The long-stalled vote in the Senate on President Barack Obama's nominee for attorney general could take place this week, Sen. Ben Cardin said on Sunday.
"There has been absolutely no reason about her qualifications that would prevent this nomination from going forward," the Maryland Democrat said of nominee Loretta Lynch. "So, I am hopeful it will be up this week."
Cardin, the ranking Democrat on the Senate Foreign Relations Committee, spoke on CNN's State of the Union on Sunday, along with committee chairman, Republican Bob Corker of Tennessee. Cardin and Corker negotiated a bipartisan agreement last week to give Congress a chance to review a nuclear agreement the Obama administration is negotiating with Iran.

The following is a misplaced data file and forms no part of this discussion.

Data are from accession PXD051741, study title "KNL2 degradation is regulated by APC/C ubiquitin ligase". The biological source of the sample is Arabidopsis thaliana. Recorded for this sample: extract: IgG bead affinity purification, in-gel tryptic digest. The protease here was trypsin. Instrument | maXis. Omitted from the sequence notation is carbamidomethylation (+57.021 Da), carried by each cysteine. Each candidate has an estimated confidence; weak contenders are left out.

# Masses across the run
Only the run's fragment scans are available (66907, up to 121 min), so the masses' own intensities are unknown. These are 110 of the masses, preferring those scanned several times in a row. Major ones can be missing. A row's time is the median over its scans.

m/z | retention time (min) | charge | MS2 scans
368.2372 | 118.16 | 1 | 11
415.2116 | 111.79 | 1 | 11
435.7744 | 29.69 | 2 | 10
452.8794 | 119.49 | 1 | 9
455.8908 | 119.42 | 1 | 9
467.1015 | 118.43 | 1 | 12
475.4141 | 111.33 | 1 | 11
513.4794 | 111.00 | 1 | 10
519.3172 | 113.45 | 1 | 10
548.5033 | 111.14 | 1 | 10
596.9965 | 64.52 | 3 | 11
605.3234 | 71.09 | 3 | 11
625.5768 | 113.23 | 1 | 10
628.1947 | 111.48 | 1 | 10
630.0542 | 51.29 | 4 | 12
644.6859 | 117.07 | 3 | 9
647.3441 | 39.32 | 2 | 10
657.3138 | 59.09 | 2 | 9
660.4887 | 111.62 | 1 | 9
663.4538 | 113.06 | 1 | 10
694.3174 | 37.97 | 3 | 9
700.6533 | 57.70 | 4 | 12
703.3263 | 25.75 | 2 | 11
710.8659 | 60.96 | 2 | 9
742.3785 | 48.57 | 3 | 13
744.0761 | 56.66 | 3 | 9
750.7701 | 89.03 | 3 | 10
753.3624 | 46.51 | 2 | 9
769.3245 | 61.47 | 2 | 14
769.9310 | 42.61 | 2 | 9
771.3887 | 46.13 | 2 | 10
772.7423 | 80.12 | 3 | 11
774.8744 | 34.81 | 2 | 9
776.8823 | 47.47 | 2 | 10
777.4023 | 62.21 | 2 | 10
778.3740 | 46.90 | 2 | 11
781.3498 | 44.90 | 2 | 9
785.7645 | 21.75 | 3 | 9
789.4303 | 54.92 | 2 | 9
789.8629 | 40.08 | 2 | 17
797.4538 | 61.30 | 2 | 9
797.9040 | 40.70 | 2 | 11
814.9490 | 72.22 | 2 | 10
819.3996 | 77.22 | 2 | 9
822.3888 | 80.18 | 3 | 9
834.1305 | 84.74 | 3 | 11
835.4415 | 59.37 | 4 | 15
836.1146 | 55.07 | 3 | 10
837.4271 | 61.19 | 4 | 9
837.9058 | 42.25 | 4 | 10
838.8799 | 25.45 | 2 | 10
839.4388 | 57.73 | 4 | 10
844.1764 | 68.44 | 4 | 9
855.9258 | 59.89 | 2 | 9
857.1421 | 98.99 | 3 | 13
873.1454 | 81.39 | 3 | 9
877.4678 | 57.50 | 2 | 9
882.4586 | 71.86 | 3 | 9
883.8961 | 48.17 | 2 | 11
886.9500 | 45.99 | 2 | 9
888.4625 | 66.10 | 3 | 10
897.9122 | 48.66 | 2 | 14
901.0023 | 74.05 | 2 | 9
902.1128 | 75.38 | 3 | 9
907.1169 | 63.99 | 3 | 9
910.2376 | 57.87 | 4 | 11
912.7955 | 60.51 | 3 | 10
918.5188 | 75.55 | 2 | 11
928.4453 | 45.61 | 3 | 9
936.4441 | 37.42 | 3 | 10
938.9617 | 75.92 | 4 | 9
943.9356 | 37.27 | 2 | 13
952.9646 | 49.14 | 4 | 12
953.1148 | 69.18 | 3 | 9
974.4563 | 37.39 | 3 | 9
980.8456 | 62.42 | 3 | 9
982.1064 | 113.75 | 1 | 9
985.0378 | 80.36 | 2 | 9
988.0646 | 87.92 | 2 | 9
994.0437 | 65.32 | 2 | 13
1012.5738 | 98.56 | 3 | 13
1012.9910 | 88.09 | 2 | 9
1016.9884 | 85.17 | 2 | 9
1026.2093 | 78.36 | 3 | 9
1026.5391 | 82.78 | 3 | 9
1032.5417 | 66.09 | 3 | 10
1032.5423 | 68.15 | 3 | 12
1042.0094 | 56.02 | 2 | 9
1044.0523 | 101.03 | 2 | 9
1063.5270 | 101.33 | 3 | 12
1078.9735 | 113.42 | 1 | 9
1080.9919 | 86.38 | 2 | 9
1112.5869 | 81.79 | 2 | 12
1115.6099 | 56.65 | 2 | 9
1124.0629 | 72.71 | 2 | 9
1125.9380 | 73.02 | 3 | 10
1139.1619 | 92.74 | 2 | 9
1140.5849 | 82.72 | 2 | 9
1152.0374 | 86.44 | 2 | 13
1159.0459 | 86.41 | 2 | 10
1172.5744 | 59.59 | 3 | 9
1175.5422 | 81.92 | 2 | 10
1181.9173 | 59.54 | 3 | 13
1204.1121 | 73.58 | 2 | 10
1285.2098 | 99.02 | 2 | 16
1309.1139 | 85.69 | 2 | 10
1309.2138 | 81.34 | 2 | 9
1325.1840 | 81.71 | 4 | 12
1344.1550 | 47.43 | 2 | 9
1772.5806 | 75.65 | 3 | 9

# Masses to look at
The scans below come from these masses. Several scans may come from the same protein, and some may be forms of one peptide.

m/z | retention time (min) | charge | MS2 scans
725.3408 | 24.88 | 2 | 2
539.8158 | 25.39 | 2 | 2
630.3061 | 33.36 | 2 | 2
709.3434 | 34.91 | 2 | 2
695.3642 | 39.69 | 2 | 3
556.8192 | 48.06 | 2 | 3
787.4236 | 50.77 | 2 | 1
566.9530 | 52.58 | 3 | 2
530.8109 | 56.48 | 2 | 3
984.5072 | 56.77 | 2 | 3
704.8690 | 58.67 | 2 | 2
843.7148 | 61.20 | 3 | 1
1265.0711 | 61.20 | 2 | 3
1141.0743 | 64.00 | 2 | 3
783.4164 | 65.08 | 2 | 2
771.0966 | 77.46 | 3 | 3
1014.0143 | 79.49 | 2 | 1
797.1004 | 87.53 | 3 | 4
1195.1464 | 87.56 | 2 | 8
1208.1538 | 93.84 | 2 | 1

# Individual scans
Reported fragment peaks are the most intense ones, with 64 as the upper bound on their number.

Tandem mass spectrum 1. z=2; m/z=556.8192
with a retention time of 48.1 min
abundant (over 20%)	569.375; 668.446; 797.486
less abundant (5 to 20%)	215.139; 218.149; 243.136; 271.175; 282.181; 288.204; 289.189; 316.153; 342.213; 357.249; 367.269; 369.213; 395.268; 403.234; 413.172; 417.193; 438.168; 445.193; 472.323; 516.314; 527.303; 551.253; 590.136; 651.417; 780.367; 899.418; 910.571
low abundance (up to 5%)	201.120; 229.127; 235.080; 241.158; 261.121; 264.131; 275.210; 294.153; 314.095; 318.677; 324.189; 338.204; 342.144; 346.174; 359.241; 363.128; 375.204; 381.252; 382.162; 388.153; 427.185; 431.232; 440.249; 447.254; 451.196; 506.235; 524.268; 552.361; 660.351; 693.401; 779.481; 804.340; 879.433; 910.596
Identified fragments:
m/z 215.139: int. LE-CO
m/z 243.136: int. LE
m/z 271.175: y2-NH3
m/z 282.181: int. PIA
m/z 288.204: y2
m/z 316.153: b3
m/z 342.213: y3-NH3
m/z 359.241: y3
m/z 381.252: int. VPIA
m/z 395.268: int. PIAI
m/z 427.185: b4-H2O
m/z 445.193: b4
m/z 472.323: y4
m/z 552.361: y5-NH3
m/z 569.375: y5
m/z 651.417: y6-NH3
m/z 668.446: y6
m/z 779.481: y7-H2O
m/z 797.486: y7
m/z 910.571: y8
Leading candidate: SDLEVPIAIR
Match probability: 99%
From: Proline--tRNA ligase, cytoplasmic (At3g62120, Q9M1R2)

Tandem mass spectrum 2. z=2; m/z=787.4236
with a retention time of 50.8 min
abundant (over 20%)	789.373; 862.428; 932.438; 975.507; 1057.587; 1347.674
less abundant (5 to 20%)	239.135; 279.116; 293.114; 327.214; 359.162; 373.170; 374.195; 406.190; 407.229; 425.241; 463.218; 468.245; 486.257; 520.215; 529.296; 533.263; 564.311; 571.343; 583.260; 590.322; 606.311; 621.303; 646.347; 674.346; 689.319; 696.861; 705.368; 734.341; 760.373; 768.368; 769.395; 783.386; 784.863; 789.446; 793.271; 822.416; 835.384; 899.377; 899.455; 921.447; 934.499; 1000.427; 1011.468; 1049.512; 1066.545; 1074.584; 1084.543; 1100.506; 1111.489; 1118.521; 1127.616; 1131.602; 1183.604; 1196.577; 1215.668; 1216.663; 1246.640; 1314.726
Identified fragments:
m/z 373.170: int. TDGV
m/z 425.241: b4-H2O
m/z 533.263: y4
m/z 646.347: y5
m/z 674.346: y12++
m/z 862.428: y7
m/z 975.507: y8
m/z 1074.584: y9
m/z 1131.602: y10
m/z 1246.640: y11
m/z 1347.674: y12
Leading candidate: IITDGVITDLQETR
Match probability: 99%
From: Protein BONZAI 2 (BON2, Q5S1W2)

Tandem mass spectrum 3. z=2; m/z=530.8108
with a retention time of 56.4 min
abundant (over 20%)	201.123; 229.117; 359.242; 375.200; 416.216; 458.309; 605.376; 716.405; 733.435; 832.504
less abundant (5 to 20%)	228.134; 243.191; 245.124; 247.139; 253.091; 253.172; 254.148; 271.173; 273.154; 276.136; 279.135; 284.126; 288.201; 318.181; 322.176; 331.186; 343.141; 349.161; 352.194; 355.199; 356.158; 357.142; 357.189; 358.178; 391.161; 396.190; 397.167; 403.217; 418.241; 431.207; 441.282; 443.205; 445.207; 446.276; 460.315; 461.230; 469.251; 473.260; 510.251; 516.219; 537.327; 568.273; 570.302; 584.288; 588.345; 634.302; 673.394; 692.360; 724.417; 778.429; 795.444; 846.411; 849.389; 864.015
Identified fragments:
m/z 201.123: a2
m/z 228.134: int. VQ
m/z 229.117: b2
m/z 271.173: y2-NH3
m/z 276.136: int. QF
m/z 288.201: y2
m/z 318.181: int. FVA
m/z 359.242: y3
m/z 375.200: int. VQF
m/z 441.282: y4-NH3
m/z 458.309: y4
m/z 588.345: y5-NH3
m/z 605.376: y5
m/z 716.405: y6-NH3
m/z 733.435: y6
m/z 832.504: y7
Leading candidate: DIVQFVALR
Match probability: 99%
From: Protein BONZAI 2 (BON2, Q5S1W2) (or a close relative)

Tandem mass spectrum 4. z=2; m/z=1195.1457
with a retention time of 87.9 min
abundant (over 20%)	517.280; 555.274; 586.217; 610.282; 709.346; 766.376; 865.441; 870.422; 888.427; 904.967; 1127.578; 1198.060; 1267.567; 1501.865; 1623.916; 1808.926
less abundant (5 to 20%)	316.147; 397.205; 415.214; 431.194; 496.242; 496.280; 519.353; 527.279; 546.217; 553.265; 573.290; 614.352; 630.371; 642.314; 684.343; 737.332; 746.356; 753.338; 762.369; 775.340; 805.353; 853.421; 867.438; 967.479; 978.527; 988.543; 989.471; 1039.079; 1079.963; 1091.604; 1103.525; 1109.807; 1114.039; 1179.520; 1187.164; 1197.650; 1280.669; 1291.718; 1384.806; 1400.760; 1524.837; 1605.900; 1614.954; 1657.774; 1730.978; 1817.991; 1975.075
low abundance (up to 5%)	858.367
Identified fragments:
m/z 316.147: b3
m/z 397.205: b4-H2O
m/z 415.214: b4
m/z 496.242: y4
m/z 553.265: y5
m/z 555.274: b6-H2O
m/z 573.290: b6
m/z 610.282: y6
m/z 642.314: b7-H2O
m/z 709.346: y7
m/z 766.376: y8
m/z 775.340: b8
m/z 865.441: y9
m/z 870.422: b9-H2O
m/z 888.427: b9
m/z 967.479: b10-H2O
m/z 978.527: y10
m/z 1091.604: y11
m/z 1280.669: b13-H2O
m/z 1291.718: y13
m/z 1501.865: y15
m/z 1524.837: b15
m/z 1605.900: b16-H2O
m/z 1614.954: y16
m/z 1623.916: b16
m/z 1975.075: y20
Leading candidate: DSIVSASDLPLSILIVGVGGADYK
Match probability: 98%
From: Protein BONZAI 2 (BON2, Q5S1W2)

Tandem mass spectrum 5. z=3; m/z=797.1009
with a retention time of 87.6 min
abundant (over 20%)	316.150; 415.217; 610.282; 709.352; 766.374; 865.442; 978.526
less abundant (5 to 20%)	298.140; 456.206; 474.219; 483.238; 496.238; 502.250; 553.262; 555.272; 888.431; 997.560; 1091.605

"I think this is going to be resolved in the early part of this week," Corker said on CNN. "My sense is, over the next 48 to 72 hours, that is going to be resolved, and we will move on to this Iran issue."
Democrats have criticized Republican leaders in the Senate for delaying Lynch's confirmation. Lynch, who would be the first African American woman to hold the post, was nominated on Nov. 8.
On Iran, Cardin dismissed the notion that the agreement with Republicans represented a split between Democratic lawmakers and the White House, which initially opposed congressional review of the deal. The legislation was approved by the committee unanimously.
"In fact, I think America is stronger today as a result of the vote in the Senate Foreign Relations Committee," Cardin said. "We are on path to have much more unity between Congress and the White House. I think the president is in a stronger position now to deliver the type of diplomatic solution that prevents Iran from becoming a nuclear weapons state."